Introduction to denial of service attacks
Over the past year I've received a steady stream mail from visitors asking what denial of service attacks really are. So here is an easy to understand explanation.
In this type of attack the primary goal is to prevent the victim's machine of fulfilling its required job.
Most acts to deny legitimate use of a service can be classed as a denial of service attack.
In most countries (including the USA) Denial of Service attacks is considered a federal crime and the guilty can expect lengthy jail time. (you may want to look at CCIPS for legal information in US)
- Bandwidth Consumption
- Other Resource Consumption
- Unauthorized modification of configuration data
- Physical hardware destruction
Flooding a network can cause network equipment such as routers and switches to be overwhelmed to such an extent that they start to affect the speed or success of legitimate network traffic. Basically all available bandwidth is consumed and no bandwidth remains for legitimate use.
Commonly a network is flooded by ICMP ECHO packets to try and consume all bandwidth available. In practice it can be any type of packet. These days an attacker cannot simply use one computer to craft an attack in the above fashion. The reason is a single machine probably cannot create enough requests to overwhelm network equipment, hence Distributed Denial of Service Attacks were born where an attacker coordinates several computers to flood a victim.
How are other computers used to attack a victim?
Simple, email viruses/worms spread the payload to potentially millions of computers. Once the payload is "installed" on a computer it can be directed by the attacker to bring down a victims server. This is a reason (if you are a windows user) you MUST use common sense on what email attachments/software you click on. Linux/BSD type users are more protected by the default operating system features but must of course continue to follow common sense (like not run as root! Which many newbies do!)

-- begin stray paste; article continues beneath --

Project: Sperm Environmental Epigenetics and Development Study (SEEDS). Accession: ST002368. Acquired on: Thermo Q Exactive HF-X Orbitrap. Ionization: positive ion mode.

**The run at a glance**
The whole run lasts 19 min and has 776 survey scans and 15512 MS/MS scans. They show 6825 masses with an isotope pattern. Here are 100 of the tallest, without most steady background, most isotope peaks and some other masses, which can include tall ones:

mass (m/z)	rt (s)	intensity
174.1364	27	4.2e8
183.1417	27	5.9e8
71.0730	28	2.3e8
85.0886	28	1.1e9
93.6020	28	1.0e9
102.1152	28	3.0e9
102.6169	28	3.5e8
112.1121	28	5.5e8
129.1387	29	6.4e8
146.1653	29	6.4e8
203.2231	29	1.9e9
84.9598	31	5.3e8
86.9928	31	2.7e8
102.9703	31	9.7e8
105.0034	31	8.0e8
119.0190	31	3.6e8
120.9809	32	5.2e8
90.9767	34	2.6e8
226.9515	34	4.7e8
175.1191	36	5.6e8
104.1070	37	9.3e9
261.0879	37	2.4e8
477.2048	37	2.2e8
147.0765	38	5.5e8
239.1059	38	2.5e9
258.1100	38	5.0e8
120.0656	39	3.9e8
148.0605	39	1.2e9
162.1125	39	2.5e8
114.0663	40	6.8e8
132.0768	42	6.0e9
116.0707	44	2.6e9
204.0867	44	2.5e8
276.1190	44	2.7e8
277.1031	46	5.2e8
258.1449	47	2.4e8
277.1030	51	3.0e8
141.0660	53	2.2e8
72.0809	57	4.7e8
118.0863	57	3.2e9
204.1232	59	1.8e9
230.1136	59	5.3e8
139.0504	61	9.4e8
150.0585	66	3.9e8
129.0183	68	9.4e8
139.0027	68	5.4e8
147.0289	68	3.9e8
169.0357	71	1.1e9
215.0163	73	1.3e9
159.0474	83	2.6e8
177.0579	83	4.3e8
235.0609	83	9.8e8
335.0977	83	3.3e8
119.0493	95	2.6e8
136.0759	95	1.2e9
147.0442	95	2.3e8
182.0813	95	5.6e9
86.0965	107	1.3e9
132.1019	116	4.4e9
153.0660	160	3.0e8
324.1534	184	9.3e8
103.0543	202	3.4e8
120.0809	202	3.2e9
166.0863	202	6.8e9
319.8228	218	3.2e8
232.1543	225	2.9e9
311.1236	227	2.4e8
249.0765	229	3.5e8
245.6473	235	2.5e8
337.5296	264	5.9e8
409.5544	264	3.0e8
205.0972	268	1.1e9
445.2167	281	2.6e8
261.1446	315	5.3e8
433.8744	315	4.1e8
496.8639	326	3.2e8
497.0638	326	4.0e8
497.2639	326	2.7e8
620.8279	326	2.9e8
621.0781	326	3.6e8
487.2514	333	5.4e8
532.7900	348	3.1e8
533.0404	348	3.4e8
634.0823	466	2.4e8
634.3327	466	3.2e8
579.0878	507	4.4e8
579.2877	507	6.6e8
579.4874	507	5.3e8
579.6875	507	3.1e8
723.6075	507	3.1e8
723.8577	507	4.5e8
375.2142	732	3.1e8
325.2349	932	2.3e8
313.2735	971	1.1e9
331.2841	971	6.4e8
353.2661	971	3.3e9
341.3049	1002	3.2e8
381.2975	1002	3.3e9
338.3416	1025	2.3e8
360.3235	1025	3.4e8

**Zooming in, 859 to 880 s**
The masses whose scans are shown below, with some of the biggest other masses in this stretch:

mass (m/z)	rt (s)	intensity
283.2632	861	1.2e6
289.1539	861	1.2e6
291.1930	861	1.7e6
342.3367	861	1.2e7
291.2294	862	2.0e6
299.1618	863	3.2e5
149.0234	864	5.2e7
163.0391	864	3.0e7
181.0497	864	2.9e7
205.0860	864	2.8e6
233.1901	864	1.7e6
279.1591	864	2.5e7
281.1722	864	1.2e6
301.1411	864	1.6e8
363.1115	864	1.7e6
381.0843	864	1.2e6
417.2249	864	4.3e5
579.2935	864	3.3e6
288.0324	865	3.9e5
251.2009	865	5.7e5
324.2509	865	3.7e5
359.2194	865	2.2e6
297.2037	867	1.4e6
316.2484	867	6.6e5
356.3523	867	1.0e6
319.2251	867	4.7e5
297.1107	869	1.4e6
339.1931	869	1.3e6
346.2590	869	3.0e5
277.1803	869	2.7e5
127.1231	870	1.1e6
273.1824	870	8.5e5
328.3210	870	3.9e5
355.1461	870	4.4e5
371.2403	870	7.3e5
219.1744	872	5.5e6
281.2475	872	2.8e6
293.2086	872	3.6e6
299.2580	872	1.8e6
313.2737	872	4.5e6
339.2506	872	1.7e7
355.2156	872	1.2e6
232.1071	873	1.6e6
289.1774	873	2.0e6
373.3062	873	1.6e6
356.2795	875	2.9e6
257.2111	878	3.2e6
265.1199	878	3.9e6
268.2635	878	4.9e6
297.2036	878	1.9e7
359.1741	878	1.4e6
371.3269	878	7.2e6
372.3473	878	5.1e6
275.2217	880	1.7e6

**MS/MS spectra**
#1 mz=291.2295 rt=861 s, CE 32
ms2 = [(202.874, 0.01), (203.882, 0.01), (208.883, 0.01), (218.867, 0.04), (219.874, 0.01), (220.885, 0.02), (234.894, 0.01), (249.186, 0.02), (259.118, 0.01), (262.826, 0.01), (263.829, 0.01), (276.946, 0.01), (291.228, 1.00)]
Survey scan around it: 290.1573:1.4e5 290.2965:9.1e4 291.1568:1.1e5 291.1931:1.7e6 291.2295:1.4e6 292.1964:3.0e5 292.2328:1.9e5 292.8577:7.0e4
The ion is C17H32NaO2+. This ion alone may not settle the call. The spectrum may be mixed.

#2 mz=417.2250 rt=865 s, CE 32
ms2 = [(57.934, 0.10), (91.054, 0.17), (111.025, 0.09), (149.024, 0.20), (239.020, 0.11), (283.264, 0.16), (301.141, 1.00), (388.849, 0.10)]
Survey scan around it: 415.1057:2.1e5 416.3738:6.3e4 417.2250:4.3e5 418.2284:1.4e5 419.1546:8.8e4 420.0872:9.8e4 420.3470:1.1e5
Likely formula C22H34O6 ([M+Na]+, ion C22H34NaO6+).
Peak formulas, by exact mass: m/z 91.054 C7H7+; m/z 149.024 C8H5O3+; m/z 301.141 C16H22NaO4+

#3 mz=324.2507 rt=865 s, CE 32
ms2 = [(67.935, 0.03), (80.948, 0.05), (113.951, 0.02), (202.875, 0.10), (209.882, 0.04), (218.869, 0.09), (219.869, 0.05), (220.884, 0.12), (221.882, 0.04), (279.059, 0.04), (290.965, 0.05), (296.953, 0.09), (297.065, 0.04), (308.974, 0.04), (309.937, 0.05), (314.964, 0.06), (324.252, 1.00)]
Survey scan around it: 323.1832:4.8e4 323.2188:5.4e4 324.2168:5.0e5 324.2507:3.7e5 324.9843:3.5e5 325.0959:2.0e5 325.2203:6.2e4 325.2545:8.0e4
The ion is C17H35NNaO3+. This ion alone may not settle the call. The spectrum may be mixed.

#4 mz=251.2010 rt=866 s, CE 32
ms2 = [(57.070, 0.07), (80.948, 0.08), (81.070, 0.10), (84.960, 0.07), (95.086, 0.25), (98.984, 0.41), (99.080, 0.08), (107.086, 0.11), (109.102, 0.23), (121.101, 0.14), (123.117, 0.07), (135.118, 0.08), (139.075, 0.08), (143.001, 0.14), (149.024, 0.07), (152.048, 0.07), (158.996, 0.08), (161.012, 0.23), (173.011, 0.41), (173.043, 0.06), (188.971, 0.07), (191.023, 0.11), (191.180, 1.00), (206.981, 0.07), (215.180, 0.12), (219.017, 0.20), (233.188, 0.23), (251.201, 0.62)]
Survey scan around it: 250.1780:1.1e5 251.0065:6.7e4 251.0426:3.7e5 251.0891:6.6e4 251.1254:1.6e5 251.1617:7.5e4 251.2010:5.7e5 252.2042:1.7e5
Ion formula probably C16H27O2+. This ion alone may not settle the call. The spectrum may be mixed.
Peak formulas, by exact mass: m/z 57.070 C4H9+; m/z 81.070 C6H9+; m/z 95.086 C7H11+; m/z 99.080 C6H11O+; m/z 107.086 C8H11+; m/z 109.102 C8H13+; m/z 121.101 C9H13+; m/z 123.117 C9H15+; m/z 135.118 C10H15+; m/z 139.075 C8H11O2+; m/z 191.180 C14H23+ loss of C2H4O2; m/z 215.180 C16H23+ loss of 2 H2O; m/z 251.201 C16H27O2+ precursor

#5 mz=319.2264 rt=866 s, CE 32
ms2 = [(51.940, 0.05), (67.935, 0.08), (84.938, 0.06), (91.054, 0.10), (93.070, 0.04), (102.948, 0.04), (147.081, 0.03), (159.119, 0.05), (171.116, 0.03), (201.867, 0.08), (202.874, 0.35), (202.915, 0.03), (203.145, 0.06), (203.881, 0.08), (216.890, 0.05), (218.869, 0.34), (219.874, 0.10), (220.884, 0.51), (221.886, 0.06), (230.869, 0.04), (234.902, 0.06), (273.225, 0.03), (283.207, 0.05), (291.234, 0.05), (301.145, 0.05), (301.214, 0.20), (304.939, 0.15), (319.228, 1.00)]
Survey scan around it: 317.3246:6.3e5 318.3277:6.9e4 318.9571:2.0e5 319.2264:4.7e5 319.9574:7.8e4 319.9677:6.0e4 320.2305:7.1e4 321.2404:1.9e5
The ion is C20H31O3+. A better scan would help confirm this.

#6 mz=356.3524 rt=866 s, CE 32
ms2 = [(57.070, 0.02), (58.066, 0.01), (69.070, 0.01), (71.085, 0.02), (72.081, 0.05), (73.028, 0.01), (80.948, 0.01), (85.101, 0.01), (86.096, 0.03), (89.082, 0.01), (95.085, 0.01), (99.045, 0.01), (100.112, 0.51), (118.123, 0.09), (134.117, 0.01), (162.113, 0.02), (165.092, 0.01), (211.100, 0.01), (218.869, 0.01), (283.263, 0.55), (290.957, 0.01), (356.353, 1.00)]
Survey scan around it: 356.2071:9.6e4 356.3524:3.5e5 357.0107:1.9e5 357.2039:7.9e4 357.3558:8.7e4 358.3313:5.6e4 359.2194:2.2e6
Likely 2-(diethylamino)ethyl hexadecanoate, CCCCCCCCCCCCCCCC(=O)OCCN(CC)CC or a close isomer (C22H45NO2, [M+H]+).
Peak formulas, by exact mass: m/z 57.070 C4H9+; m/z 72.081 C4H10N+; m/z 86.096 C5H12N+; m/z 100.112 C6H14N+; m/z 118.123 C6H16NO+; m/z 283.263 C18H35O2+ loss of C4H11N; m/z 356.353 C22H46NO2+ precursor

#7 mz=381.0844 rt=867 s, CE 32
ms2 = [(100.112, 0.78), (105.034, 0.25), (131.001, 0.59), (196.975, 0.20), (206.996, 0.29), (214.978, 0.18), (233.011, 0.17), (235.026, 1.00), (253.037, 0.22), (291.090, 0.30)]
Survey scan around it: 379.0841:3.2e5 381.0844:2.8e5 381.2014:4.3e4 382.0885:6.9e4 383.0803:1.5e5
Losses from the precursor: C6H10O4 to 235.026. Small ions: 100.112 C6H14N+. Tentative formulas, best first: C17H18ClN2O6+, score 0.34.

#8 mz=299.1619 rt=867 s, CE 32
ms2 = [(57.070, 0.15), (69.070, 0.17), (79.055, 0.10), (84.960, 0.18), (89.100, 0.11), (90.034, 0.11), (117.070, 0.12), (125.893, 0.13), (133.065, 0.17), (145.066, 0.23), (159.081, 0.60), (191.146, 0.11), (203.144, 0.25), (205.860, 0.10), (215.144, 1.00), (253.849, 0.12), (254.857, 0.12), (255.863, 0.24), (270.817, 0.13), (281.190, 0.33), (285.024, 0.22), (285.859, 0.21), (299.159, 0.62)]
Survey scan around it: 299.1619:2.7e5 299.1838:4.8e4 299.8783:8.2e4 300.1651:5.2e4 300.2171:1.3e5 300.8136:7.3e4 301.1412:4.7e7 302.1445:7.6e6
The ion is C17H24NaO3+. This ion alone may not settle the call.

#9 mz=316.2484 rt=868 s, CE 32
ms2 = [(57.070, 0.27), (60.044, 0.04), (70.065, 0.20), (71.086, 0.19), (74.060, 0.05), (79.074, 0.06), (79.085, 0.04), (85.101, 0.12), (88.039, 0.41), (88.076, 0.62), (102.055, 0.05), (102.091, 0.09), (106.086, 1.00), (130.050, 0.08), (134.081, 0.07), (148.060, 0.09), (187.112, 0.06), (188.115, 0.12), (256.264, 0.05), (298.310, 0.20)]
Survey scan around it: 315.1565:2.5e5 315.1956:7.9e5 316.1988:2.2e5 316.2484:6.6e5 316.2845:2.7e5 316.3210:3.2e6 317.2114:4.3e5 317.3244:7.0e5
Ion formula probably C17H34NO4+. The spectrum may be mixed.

Flooding a server such as a web, mail or print server can cause the daemon to drop/refuse legitimate requests to websites, mail boxes or printers respectively. This time whilst the network equipment can handle the large volume of requests the actual serving software may not be able to.
may go down because an attacker is creating a large amount of requests
to an HTTP server
- A mail server
(SMTP/POP etc) can fail if its "mail bombed". This is the act of
sending hundreds and thousands of bogus emails in a very short amount
- In an office your printing
ability can be denied by a malicious co worker or worse a network
vulnerability which causes an attack by sending several large printing
jobs or perhaps corrupted print jobs that can stall the printer.
Denial of service attacks by exploiting network connectivity
In this type of denial of service the attacker attempts to force the server not to communicate on the network and hence denies a service. Do not however confuse this with bandwidth consumption as in this case the attack does not feature around consuming all bandwidth.
Rather the attacker establishes a connection but does it in a way that the connection never completes and at the same time the server may have reserved one of a few kernel data structures to complete the connection but since the connection never completes once the victim runs out of structures new legitimate connections cannot be started. This is called a "SYN FLOOD" attack.
Often victims are those on IRC (do not fear however) as this is a perfect medium for an attacker to easily obtain your IP address. The attack has nothing to do with the IRC server/service itself those those administrators are limited on how they can help you. Popular IRC networks hide your IP address to protect you, so its safer to choose one of these networks.
A firewall can stop a limited number of dews attacks, such a SYN attack. A firewall can also perhaps filter out attacks aimed at exploits in the operating system or on applications. Of course its safer to also install the latest security patches as well.
Firewalls at your "home/office" computer level generally cannot protect against flooding. Your line will be flooded whether or not you have a firewall. However a firewall can reduce the "flood" by blocking your computers replies back down the line. Generally home users are not effect by this sort of flood but that's not to say it cannot happen.
Socially speaking there must be a reason for such attacks, large corporations tend to come under heavy fire with dews attacks. An example are the attacks launched by a teenager that crippled Amazon and Yahoo! In 2001.